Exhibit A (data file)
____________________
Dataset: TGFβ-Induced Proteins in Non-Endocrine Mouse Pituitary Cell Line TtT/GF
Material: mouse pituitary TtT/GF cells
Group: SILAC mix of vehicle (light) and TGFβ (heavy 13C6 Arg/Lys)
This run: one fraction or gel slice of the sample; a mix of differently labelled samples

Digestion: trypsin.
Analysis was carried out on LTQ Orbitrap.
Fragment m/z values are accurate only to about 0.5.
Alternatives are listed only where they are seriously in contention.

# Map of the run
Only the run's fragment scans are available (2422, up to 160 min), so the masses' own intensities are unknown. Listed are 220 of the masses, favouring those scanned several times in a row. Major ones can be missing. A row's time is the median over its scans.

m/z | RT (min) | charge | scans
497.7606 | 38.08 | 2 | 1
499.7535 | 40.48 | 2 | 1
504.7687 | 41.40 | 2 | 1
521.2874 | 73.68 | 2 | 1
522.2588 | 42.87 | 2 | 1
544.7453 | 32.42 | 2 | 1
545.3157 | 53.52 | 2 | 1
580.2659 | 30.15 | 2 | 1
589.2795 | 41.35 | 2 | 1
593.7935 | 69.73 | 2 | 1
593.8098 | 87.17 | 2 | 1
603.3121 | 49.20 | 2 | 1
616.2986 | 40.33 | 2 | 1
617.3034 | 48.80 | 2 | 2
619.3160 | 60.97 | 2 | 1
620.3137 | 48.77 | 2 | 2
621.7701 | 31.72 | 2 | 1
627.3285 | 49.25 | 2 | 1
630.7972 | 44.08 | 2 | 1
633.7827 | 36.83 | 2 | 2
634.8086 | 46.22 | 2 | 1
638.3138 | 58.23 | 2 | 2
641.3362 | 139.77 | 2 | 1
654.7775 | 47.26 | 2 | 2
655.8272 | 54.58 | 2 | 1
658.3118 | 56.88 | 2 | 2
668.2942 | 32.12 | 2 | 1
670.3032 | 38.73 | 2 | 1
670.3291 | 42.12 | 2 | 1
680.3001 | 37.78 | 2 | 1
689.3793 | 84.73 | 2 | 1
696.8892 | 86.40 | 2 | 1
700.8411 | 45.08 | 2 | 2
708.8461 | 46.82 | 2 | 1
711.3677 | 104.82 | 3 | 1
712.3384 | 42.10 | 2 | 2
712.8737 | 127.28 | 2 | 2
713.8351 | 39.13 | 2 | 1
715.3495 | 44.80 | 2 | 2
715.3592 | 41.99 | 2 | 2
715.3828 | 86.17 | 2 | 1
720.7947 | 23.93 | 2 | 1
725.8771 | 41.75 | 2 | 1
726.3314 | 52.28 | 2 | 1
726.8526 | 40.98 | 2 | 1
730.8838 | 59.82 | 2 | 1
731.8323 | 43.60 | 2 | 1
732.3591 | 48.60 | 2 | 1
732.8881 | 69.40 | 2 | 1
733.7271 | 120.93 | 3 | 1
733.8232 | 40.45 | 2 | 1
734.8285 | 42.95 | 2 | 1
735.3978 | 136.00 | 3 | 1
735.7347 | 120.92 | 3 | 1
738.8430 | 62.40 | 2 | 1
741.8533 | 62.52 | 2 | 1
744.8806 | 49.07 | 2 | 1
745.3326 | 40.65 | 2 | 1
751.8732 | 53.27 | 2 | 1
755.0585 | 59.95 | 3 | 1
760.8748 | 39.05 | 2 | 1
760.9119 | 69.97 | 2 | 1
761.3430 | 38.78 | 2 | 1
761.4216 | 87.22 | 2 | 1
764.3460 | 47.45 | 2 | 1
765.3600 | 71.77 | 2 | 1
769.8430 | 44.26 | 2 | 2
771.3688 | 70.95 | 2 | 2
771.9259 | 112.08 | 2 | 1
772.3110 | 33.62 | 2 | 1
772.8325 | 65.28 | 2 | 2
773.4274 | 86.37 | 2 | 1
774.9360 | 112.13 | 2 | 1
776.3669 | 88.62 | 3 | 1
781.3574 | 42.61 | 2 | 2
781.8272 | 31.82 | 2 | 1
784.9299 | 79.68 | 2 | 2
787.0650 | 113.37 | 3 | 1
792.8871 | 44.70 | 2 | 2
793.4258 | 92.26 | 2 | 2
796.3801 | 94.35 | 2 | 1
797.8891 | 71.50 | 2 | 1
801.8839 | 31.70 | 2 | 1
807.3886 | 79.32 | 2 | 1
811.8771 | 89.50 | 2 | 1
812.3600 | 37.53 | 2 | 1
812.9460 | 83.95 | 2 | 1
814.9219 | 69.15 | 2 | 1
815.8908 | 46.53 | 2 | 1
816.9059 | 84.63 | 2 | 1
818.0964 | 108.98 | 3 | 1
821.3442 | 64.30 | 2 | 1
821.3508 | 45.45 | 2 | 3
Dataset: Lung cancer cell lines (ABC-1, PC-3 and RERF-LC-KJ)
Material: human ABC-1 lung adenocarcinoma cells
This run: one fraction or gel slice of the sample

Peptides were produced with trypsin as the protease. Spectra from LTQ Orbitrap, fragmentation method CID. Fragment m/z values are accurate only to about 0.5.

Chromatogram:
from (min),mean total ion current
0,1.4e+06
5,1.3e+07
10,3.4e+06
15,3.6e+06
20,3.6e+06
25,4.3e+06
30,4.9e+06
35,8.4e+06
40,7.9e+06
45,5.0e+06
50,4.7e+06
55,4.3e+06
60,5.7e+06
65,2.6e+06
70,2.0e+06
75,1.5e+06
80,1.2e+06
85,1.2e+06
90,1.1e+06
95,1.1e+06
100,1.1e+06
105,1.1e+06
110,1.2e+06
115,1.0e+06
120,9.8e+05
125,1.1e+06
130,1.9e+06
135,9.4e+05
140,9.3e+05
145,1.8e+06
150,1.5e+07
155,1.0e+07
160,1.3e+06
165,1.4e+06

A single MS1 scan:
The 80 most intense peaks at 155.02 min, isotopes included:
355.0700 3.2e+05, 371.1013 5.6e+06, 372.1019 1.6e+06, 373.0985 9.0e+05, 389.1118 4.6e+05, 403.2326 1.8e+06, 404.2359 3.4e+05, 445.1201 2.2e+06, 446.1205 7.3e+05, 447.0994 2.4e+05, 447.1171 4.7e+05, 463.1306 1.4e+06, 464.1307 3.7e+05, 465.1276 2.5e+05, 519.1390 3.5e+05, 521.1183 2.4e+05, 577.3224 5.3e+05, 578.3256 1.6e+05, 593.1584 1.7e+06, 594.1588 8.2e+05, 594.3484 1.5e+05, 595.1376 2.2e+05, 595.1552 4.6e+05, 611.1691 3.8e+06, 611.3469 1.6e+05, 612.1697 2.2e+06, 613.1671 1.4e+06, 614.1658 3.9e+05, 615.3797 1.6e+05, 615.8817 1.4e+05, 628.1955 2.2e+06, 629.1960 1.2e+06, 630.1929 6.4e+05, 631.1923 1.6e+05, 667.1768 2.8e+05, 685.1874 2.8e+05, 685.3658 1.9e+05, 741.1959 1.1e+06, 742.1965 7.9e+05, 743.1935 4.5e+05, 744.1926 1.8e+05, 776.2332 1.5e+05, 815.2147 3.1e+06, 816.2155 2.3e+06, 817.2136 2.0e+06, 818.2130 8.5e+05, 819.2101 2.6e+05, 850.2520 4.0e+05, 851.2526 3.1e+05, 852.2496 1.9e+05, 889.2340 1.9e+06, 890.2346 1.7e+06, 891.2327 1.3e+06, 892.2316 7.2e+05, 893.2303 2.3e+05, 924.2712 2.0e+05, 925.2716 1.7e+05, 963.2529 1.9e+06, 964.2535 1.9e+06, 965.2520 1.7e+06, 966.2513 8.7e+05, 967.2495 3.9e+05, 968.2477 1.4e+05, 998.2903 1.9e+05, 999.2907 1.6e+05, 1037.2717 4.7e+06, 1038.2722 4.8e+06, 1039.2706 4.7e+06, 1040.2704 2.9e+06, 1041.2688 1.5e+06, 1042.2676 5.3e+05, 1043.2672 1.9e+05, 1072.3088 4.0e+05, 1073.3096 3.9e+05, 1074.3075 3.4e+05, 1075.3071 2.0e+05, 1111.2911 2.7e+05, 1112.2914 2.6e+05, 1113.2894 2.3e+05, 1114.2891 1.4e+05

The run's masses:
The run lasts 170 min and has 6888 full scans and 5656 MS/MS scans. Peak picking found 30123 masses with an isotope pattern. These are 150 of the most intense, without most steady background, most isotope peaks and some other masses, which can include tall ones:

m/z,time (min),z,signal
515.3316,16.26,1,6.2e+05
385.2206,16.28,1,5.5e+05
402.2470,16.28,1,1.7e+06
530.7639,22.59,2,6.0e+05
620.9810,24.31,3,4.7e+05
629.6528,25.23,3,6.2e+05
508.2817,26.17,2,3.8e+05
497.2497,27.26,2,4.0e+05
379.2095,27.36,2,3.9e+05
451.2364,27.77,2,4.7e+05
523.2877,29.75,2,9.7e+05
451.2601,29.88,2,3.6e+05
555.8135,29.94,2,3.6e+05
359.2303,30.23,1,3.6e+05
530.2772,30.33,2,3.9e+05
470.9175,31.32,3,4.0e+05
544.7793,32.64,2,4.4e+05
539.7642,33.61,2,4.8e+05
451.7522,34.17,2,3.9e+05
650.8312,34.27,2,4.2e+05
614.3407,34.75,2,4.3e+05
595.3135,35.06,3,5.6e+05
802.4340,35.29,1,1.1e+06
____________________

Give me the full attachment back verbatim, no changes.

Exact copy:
Dataset: TGFβ-Induced Proteins in Non-Endocrine Mouse Pituitary Cell Line TtT/GF
Material: mouse pituitary TtT/GF cells
Group: SILAC mix of vehicle (light) and TGFβ (heavy 13C6 Arg/Lys)
This run: one fraction or gel slice of the sample; a mix of differently labelled samples

Digestion: trypsin.
Analysis was carried out on LTQ Orbitrap.
Fragment m/z values are accurate only to about 0.5.
Alternatives are listed only where they are seriously in contention.

# Map of the run
Only the run's fragment scans are available (2422, up to 160 min), so the masses' own intensities are unknown. Listed are 220 of the masses, favouring those scanned several times in a row. Major ones can be missing. A row's time is the median over its scans.

m/z | RT (min) | charge | scans
497.7606 | 38.08 | 2 | 1
499.7535 | 40.48 | 2 | 1
504.7687 | 41.40 | 2 | 1
521.2874 | 73.68 | 2 | 1
522.2588 | 42.87 | 2 | 1
544.7453 | 32.42 | 2 | 1
545.3157 | 53.52 | 2 | 1
580.2659 | 30.15 | 2 | 1
589.2795 | 41.35 | 2 | 1
593.7935 | 69.73 | 2 | 1
593.8098 | 87.17 | 2 | 1
603.3121 | 49.20 | 2 | 1
616.2986 | 40.33 | 2 | 1
617.3034 | 48.80 | 2 | 2
619.3160 | 60.97 | 2 | 1
620.3137 | 48.77 | 2 | 2
621.7701 | 31.72 | 2 | 1
627.3285 | 49.25 | 2 | 1
630.7972 | 44.08 | 2 | 1
633.7827 | 36.83 | 2 | 2
634.8086 | 46.22 | 2 | 1
638.3138 | 58.23 | 2 | 2
641.3362 | 139.77 | 2 | 1
654.7775 | 47.26 | 2 | 2
655.8272 | 54.58 | 2 | 1
658.3118 | 56.88 | 2 | 2
668.2942 | 32.12 | 2 | 1
670.3032 | 38.73 | 2 | 1
670.3291 | 42.12 | 2 | 1
680.3001 | 37.78 | 2 | 1
689.3793 | 84.73 | 2 | 1
696.8892 | 86.40 | 2 | 1
700.8411 | 45.08 | 2 | 2
708.8461 | 46.82 | 2 | 1
711.3677 | 104.82 | 3 | 1
712.3384 | 42.10 | 2 | 2
712.8737 | 127.28 | 2 | 2
713.8351 | 39.13 | 2 | 1
715.3495 | 44.80 | 2 | 2
715.3592 | 41.99 | 2 | 2
715.3828 | 86.17 | 2 | 1
720.7947 | 23.93 | 2 | 1
725.8771 | 41.75 | 2 | 1
726.3314 | 52.28 | 2 | 1
726.8526 | 40.98 | 2 | 1
730.8838 | 59.82 | 2 | 1
731.8323 | 43.60 | 2 | 1
732.3591 | 48.60 | 2 | 1
732.8881 | 69.40 | 2 | 1
733.7271 | 120.93 | 3 | 1
733.8232 | 40.45 | 2 | 1
734.8285 | 42.95 | 2 | 1
735.3978 | 136.00 | 3 | 1
735.7347 | 120.92 | 3 | 1
738.8430 | 62.40 | 2 | 1
741.8533 | 62.52 | 2 | 1
744.8806 | 49.07 | 2 | 1
745.3326 | 40.65 | 2 | 1
751.8732 | 53.27 | 2 | 1
755.0585 | 59.95 | 3 | 1
760.8748 | 39.05 | 2 | 1
760.9119 | 69.97 | 2 | 1
761.3430 | 38.78 | 2 | 1
761.4216 | 87.22 | 2 | 1
764.3460 | 47.45 | 2 | 1
765.3600 | 71.77 | 2 | 1
769.8430 | 44.26 | 2 | 2
771.3688 | 70.95 | 2 | 2
771.9259 | 112.08 | 2 | 1
772.3110 | 33.62 | 2 | 1
772.8325 | 65.28 | 2 | 2
773.4274 | 86.37 | 2 | 1
774.9360 | 112.13 | 2 | 1
776.3669 | 88.62 | 3 | 1
781.3574 | 42.61 | 2 | 2
781.8272 | 31.82 | 2 | 1
784.9299 | 79.68 | 2 | 2
787.0650 | 113.37 | 3 | 1
792.8871 | 44.70 | 2 | 2
793.4258 | 92.26 | 2 | 2
796.3801 | 94.35 | 2 | 1
797.8891 | 71.50 | 2 | 1
801.8839 | 31.70 | 2 | 1
807.3886 | 79.32 | 2 | 1
811.8771 | 89.50 | 2 | 1
812.3600 | 37.53 | 2 | 1
812.9460 | 83.95 | 2 | 1
814.9219 | 69.15 | 2 | 1
815.8908 | 46.53 | 2 | 1
816.9059 | 84.63 | 2 | 1
818.0964 | 108.98 | 3 | 1
821.3442 | 64.30 | 2 | 1
821.3508 | 45.45 | 2 | 3
Dataset: Lung cancer cell lines (ABC-1, PC-3 and RERF-LC-KJ)
Material: human ABC-1 lung adenocarcinoma cells
This run: one fraction or gel slice of the sample

Peptides were produced with trypsin as the protease. Spectra from LTQ Orbitrap, fragmentation method CID. Fragment m/z values are accurate only to about 0.5.

Chromatogram:
from (min),mean total ion current
0,1.4e+06
5,1.3e+07
10,3.4e+06
15,3.6e+06
20,3.6e+06
25,4.3e+06
30,4.9e+06
35,8.4e+06
40,7.9e+06
45,5.0e+06
50,4.7e+06
55,4.3e+06
60,5.7e+06
65,2.6e+06
70,2.0e+06
75,1.5e+06
80,1.2e+06
85,1.2e+06
90,1.1e+06
95,1.1e+06
100,1.1e+06
105,1.1e+06
110,1.2e+06
115,1.0e+06
120,9.8e+05
125,1.1e+06
130,1.9e+06
135,9.4e+05
140,9.3e+05
145,1.8e+06
150,1.5e+07
155,1.0e+07
160,1.3e+06
165,1.4e+06

A single MS1 scan:
The 80 most intense peaks at 155.02 min, isotopes included:
355.0700 3.2e+05, 371.1013 5.6e+06, 372.1019 1.6e+06, 373.0985 9.0e+05, 389.1118 4.6e+05, 403.2326 1.8e+06, 404.2359 3.4e+05, 445.1201 2.2e+06, 446.1205 7.3e+05, 447.0994 2.4e+05, 447.1171 4.7e+05, 463.1306 1.4e+06, 464.1307 3.7e+05, 465.1276 2.5e+05, 519.1390 3.5e+05, 521.1183 2.4e+05, 577.3224 5.3e+05, 578.3256 1.6e+05, 593.1584 1.7e+06, 594.1588 8.2e+05, 594.3484 1.5e+05, 595.1376 2.2e+05, 595.1552 4.6e+05, 611.1691 3.8e+06, 611.3469 1.6e+05, 612.1697 2.2e+06, 613.1671 1.4e+06, 614.1658 3.9e+05, 615.3797 1.6e+05, 615.8817 1.4e+05, 628.1955 2.2e+06, 629.1960 1.2e+06, 630.1929 6.4e+05, 631.1923 1.6e+05, 667.1768 2.8e+05, 685.1874 2.8e+05, 685.3658 1.9e+05, 741.1959 1.1e+06, 742.1965 7.9e+05, 743.1935 4.5e+05, 744.1926 1.8e+05, 776.2332 1.5e+05, 815.2147 3.1e+06, 816.2155 2.3e+06, 817.2136 2.0e+06, 818.2130 8.5e+05, 819.2101 2.6e+05, 850.2520 4.0e+05, 851.2526 3.1e+05, 852.2496 1.9e+05, 889.2340 1.9e+06, 890.2346 1.7e+06, 891.2327 1.3e+06, 892.2316 7.2e+05, 893.2303 2.3e+05, 924.2712 2.0e+05, 925.2716 1.7e+05, 963.2529 1.9e+06, 964.2535 1.9e+06, 965.2520 1.7e+06, 966.2513 8.7e+05, 967.2495 3.9e+05, 968.2477 1.4e+05, 998.2903 1.9e+05, 999.2907 1.6e+05, 1037.2717 4.7e+06, 1038.2722 4.8e+06, 1039.2706 4.7e+06, 1040.2704 2.9e+06, 1041.2688 1.5e+06, 1042.2676 5.3e+05, 1043.2672 1.9e+05, 1072.3088 4.0e+05, 1073.3096 3.9e+05, 1074.3075 3.4e+05, 1075.3071 2.0e+05, 1111.2911 2.7e+05, 1112.2914 2.6e+05, 1113.2894 2.3e+05, 1114.2891 1.4e+05

The run's masses:
The run lasts 170 min and has 6888 full scans and 5656 MS/MS scans. Peak picking found 30123 masses with an isotope pattern. These are 150 of the most intense, without most steady background, most isotope peaks and some other masses, which can include tall ones:

m/z,time (min),z,signal
515.3316,16.26,1,6.2e+05
385.2206,16.28,1,5.5e+05
402.2470,16.28,1,1.7e+06
530.7639,22.59,2,6.0e+05
620.9810,24.31,3,4.7e+05
629.6528,25.23,3,6.2e+05
508.2817,26.17,2,3.8e+05
497.2497,27.26,2,4.0e+05
379.2095,27.36,2,3.9e+05
451.2364,27.77,2,4.7e+05
523.2877,29.75,2,9.7e+05
451.2601,29.88,2,3.6e+05
555.8135,29.94,2,3.6e+05
359.2303,30.23,1,3.6e+05
530.2772,30.33,2,3.9e+05
470.9175,31.32,3,4.0e+05
544.7793,32.64,2,4.4e+05
539.7642,33.61,2,4.8e+05
451.7522,34.17,2,3.9e+05
650.8312,34.27,2,4.2e+05
614.3407,34.75,2,4.3e+05
595.3135,35.06,3,5.6e+05
802.4340,35.29,1,1.1e+06